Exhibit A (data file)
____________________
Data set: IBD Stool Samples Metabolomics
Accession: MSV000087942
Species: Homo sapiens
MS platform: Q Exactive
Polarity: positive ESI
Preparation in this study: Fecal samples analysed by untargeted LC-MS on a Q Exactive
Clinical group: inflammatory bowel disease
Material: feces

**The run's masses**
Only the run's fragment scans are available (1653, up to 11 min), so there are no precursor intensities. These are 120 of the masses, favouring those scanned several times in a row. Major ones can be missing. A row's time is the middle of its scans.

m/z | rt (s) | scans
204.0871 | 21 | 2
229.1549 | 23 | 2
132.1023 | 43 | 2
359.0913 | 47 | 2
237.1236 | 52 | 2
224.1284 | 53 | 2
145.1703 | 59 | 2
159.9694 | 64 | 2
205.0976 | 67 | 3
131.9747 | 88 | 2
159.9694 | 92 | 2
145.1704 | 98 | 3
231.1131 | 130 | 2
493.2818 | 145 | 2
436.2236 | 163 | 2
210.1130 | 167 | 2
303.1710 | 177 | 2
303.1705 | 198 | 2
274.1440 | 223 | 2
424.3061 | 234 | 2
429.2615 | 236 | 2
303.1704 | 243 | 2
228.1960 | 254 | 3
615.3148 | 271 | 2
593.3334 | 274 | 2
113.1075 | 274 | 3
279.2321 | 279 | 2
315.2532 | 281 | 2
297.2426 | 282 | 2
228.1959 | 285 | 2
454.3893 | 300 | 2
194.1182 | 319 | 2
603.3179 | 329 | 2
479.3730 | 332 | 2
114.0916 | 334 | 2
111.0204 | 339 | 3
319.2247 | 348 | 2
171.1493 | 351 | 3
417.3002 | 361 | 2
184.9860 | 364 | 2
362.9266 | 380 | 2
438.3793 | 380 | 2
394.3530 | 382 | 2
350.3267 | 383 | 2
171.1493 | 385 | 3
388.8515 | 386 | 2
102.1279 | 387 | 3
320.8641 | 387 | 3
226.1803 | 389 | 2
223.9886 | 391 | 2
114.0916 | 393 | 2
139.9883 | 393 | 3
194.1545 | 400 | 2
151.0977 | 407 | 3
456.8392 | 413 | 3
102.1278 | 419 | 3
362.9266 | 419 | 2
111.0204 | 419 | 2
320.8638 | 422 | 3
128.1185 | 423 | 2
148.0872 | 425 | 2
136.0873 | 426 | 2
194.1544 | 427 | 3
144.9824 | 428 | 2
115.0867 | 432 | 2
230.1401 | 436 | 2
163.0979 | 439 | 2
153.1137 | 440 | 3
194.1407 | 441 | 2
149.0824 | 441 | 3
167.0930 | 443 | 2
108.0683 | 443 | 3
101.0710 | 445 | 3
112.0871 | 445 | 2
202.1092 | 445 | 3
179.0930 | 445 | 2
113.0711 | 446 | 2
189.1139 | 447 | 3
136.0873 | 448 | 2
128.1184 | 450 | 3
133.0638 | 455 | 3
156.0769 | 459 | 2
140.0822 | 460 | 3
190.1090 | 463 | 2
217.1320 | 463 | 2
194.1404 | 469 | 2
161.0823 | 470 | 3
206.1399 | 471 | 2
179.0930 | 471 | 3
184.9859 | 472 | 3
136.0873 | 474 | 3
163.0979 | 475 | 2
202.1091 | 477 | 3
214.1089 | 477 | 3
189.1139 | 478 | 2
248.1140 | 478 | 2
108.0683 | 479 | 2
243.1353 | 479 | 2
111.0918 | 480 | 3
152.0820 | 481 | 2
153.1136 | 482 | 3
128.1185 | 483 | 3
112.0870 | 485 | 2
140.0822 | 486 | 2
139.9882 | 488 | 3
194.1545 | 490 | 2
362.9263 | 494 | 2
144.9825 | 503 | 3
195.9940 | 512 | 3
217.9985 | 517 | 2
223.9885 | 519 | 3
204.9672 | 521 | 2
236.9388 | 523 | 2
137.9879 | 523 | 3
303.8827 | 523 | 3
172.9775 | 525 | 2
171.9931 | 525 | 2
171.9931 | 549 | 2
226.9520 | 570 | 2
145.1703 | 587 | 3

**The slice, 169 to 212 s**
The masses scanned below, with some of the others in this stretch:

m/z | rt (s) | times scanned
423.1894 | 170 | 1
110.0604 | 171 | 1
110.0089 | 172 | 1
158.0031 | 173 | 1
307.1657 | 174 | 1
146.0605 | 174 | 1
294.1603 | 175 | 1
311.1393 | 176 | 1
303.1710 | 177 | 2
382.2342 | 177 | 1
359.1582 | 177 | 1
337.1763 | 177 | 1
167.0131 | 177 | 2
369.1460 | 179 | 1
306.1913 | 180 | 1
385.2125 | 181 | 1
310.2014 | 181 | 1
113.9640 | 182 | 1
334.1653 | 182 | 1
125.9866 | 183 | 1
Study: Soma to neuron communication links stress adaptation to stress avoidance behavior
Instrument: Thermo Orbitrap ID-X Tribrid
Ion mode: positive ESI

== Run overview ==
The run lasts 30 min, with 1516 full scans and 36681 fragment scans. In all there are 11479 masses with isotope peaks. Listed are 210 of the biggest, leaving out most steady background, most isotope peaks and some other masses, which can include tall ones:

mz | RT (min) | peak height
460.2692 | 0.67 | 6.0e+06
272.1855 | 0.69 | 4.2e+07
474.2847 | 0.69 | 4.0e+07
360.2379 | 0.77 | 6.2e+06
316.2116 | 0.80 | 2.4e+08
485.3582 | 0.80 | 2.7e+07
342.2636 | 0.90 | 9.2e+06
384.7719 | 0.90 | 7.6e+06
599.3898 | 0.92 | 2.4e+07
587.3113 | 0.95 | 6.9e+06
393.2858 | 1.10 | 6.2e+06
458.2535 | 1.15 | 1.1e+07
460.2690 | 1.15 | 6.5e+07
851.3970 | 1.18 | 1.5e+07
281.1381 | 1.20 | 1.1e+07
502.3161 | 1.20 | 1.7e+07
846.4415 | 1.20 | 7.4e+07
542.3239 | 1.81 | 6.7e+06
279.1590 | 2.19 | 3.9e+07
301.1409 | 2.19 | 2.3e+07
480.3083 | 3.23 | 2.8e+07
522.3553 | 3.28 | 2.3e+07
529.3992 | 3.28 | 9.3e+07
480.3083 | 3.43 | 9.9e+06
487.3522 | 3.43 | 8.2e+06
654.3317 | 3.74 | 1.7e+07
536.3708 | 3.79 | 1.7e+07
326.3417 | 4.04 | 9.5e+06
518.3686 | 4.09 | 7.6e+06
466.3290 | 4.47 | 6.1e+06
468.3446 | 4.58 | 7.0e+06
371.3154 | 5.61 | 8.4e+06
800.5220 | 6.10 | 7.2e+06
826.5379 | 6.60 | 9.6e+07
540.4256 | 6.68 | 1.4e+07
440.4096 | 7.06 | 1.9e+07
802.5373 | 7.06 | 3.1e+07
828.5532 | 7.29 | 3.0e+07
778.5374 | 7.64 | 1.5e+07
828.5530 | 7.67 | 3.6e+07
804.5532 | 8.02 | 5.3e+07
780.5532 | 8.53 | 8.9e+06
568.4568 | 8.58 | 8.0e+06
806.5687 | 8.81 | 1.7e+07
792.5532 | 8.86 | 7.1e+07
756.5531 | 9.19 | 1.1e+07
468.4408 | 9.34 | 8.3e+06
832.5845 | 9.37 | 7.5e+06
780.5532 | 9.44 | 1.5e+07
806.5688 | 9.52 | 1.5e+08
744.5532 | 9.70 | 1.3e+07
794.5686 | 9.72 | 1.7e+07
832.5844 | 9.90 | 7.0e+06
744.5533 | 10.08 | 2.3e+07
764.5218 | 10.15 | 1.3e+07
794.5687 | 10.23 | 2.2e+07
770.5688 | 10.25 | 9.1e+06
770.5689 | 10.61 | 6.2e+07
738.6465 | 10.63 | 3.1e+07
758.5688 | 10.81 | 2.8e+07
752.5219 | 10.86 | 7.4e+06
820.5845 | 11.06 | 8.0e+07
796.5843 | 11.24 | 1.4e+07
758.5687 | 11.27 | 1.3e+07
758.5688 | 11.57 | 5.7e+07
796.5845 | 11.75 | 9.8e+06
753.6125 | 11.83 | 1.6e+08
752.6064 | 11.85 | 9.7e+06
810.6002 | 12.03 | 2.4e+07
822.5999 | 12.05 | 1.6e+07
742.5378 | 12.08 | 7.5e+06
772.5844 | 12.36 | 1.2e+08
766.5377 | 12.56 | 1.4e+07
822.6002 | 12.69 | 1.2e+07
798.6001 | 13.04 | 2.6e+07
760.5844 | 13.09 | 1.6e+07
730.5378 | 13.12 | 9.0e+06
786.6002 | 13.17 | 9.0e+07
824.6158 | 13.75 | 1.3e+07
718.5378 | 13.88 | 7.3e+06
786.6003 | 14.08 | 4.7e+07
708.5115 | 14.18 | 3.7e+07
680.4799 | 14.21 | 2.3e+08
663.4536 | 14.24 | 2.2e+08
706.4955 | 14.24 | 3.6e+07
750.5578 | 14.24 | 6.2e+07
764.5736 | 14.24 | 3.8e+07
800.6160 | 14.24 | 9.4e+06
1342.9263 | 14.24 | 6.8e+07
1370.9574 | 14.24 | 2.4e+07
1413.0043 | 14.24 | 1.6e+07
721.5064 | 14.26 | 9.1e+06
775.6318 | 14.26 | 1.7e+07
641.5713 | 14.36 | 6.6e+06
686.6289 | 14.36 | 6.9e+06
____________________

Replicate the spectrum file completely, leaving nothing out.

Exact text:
Data set: IBD Stool Samples Metabolomics
Accession: MSV000087942
Species: Homo sapiens
MS platform: Q Exactive
Polarity: positive ESI
Preparation in this study: Fecal samples analysed by untargeted LC-MS on a Q Exactive
Clinical group: inflammatory bowel disease
Material: feces

**The run's masses**
Only the run's fragment scans are available (1653, up to 11 min), so there are no precursor intensities. These are 120 of the masses, favouring those scanned several times in a row. Major ones can be missing. A row's time is the middle of its scans.

m/z | rt (s) | scans
204.0871 | 21 | 2
229.1549 | 23 | 2
132.1023 | 43 | 2
359.0913 | 47 | 2
237.1236 | 52 | 2
224.1284 | 53 | 2
145.1703 | 59 | 2
159.9694 | 64 | 2
205.0976 | 67 | 3
131.9747 | 88 | 2
159.9694 | 92 | 2
145.1704 | 98 | 3
231.1131 | 130 | 2
493.2818 | 145 | 2
436.2236 | 163 | 2
210.1130 | 167 | 2
303.1710 | 177 | 2
303.1705 | 198 | 2
274.1440 | 223 | 2
424.3061 | 234 | 2
429.2615 | 236 | 2
303.1704 | 243 | 2
228.1960 | 254 | 3
615.3148 | 271 | 2
593.3334 | 274 | 2
113.1075 | 274 | 3
279.2321 | 279 | 2
315.2532 | 281 | 2
297.2426 | 282 | 2
228.1959 | 285 | 2
454.3893 | 300 | 2
194.1182 | 319 | 2
603.3179 | 329 | 2
479.3730 | 332 | 2
114.0916 | 334 | 2
111.0204 | 339 | 3
319.2247 | 348 | 2
171.1493 | 351 | 3
417.3002 | 361 | 2
184.9860 | 364 | 2
362.9266 | 380 | 2
438.3793 | 380 | 2
394.3530 | 382 | 2
350.3267 | 383 | 2
171.1493 | 385 | 3
388.8515 | 386 | 2
102.1279 | 387 | 3
320.8641 | 387 | 3
226.1803 | 389 | 2
223.9886 | 391 | 2
114.0916 | 393 | 2
139.9883 | 393 | 3
194.1545 | 400 | 2
151.0977 | 407 | 3
456.8392 | 413 | 3
102.1278 | 419 | 3
362.9266 | 419 | 2
111.0204 | 419 | 2
320.8638 | 422 | 3
128.1185 | 423 | 2
148.0872 | 425 | 2
136.0873 | 426 | 2
194.1544 | 427 | 3
144.9824 | 428 | 2
115.0867 | 432 | 2
230.1401 | 436 | 2
163.0979 | 439 | 2
153.1137 | 440 | 3
194.1407 | 441 | 2
149.0824 | 441 | 3
167.0930 | 443 | 2
108.0683 | 443 | 3
101.0710 | 445 | 3
112.0871 | 445 | 2
202.1092 | 445 | 3
179.0930 | 445 | 2
113.0711 | 446 | 2
189.1139 | 447 | 3
136.0873 | 448 | 2
128.1184 | 450 | 3
133.0638 | 455 | 3
156.0769 | 459 | 2
140.0822 | 460 | 3
190.1090 | 463 | 2
217.1320 | 463 | 2
194.1404 | 469 | 2
161.0823 | 470 | 3
206.1399 | 471 | 2
179.0930 | 471 | 3
184.9859 | 472 | 3
136.0873 | 474 | 3
163.0979 | 475 | 2
202.1091 | 477 | 3
214.1089 | 477 | 3
189.1139 | 478 | 2
248.1140 | 478 | 2
108.0683 | 479 | 2
243.1353 | 479 | 2
111.0918 | 480 | 3
152.0820 | 481 | 2
153.1136 | 482 | 3
128.1185 | 483 | 3
112.0870 | 485 | 2
140.0822 | 486 | 2
139.9882 | 488 | 3
194.1545 | 490 | 2
362.9263 | 494 | 2
144.9825 | 503 | 3
195.9940 | 512 | 3
217.9985 | 517 | 2
223.9885 | 519 | 3
204.9672 | 521 | 2
236.9388 | 523 | 2
137.9879 | 523 | 3
303.8827 | 523 | 3
172.9775 | 525 | 2
171.9931 | 525 | 2
171.9931 | 549 | 2
226.9520 | 570 | 2
145.1703 | 587 | 3

**The slice, 169 to 212 s**
The masses scanned below, with some of the others in this stretch:

m/z | rt (s) | times scanned
423.1894 | 170 | 1
110.0604 | 171 | 1
110.0089 | 172 | 1
158.0031 | 173 | 1
307.1657 | 174 | 1
146.0605 | 174 | 1
294.1603 | 175 | 1
311.1393 | 176 | 1
303.1710 | 177 | 2
382.2342 | 177 | 1
359.1582 | 177 | 1
337.1763 | 177 | 1
167.0131 | 177 | 2
369.1460 | 179 | 1
306.1913 | 180 | 1
385.2125 | 181 | 1
310.2014 | 181 | 1
113.9640 | 182 | 1
334.1653 | 182 | 1
125.9866 | 183 | 1
Study: Soma to neuron communication links stress adaptation to stress avoidance behavior
Instrument: Thermo Orbitrap ID-X Tribrid
Ion mode: positive ESI

== Run overview ==
The run lasts 30 min, with 1516 full scans and 36681 fragment scans. In all there are 11479 masses with isotope peaks. Listed are 210 of the biggest, leaving out most steady background, most isotope peaks and some other masses, which can include tall ones:

mz | RT (min) | peak height
460.2692 | 0.67 | 6.0e+06
272.1855 | 0.69 | 4.2e+07
474.2847 | 0.69 | 4.0e+07
360.2379 | 0.77 | 6.2e+06
316.2116 | 0.80 | 2.4e+08
485.3582 | 0.80 | 2.7e+07
342.2636 | 0.90 | 9.2e+06
384.7719 | 0.90 | 7.6e+06
599.3898 | 0.92 | 2.4e+07
587.3113 | 0.95 | 6.9e+06
393.2858 | 1.10 | 6.2e+06
458.2535 | 1.15 | 1.1e+07
460.2690 | 1.15 | 6.5e+07
851.3970 | 1.18 | 1.5e+07
281.1381 | 1.20 | 1.1e+07
502.3161 | 1.20 | 1.7e+07
846.4415 | 1.20 | 7.4e+07
542.3239 | 1.81 | 6.7e+06
279.1590 | 2.19 | 3.9e+07
301.1409 | 2.19 | 2.3e+07
480.3083 | 3.23 | 2.8e+07
522.3553 | 3.28 | 2.3e+07
529.3992 | 3.28 | 9.3e+07
480.3083 | 3.43 | 9.9e+06
487.3522 | 3.43 | 8.2e+06
654.3317 | 3.74 | 1.7e+07
536.3708 | 3.79 | 1.7e+07
326.3417 | 4.04 | 9.5e+06
518.3686 | 4.09 | 7.6e+06
466.3290 | 4.47 | 6.1e+06
468.3446 | 4.58 | 7.0e+06
371.3154 | 5.61 | 8.4e+06
800.5220 | 6.10 | 7.2e+06
826.5379 | 6.60 | 9.6e+07
540.4256 | 6.68 | 1.4e+07
440.4096 | 7.06 | 1.9e+07
802.5373 | 7.06 | 3.1e+07
828.5532 | 7.29 | 3.0e+07
778.5374 | 7.64 | 1.5e+07
828.5530 | 7.67 | 3.6e+07
804.5532 | 8.02 | 5.3e+07
780.5532 | 8.53 | 8.9e+06
568.4568 | 8.58 | 8.0e+06
806.5687 | 8.81 | 1.7e+07
792.5532 | 8.86 | 7.1e+07
756.5531 | 9.19 | 1.1e+07
468.4408 | 9.34 | 8.3e+06
832.5845 | 9.37 | 7.5e+06
780.5532 | 9.44 | 1.5e+07
806.5688 | 9.52 | 1.5e+08
744.5532 | 9.70 | 1.3e+07
794.5686 | 9.72 | 1.7e+07
832.5844 | 9.90 | 7.0e+06
744.5533 | 10.08 | 2.3e+07
764.5218 | 10.15 | 1.3e+07
794.5687 | 10.23 | 2.2e+07
770.5688 | 10.25 | 9.1e+06
770.5689 | 10.61 | 6.2e+07
738.6465 | 10.63 | 3.1e+07
758.5688 | 10.81 | 2.8e+07
752.5219 | 10.86 | 7.4e+06
820.5845 | 11.06 | 8.0e+07
796.5843 | 11.24 | 1.4e+07
758.5687 | 11.27 | 1.3e+07
758.5688 | 11.57 | 5.7e+07
796.5845 | 11.75 | 9.8e+06
753.6125 | 11.83 | 1.6e+08
752.6064 | 11.85 | 9.7e+06
810.6002 | 12.03 | 2.4e+07
822.5999 | 12.05 | 1.6e+07
742.5378 | 12.08 | 7.5e+06
772.5844 | 12.36 | 1.2e+08
766.5377 | 12.56 | 1.4e+07
822.6002 | 12.69 | 1.2e+07
798.6001 | 13.04 | 2.6e+07
760.5844 | 13.09 | 1.6e+07
730.5378 | 13.12 | 9.0e+06
786.6002 | 13.17 | 9.0e+07
824.6158 | 13.75 | 1.3e+07
718.5378 | 13.88 | 7.3e+06
786.6003 | 14.08 | 4.7e+07
708.5115 | 14.18 | 3.7e+07
680.4799 | 14.21 | 2.3e+08
663.4536 | 14.24 | 2.2e+08
706.4955 | 14.24 | 3.6e+07
750.5578 | 14.24 | 6.2e+07
764.5736 | 14.24 | 3.8e+07
800.6160 | 14.24 | 9.4e+06
1342.9263 | 14.24 | 6.8e+07
1370.9574 | 14.24 | 2.4e+07
1413.0043 | 14.24 | 1.6e+07
721.5064 | 14.26 | 9.1e+06
775.6318 | 14.26 | 1.7e+07
641.5713 | 14.36 | 6.6e+06
686.6289 | 14.36 | 6.9e+06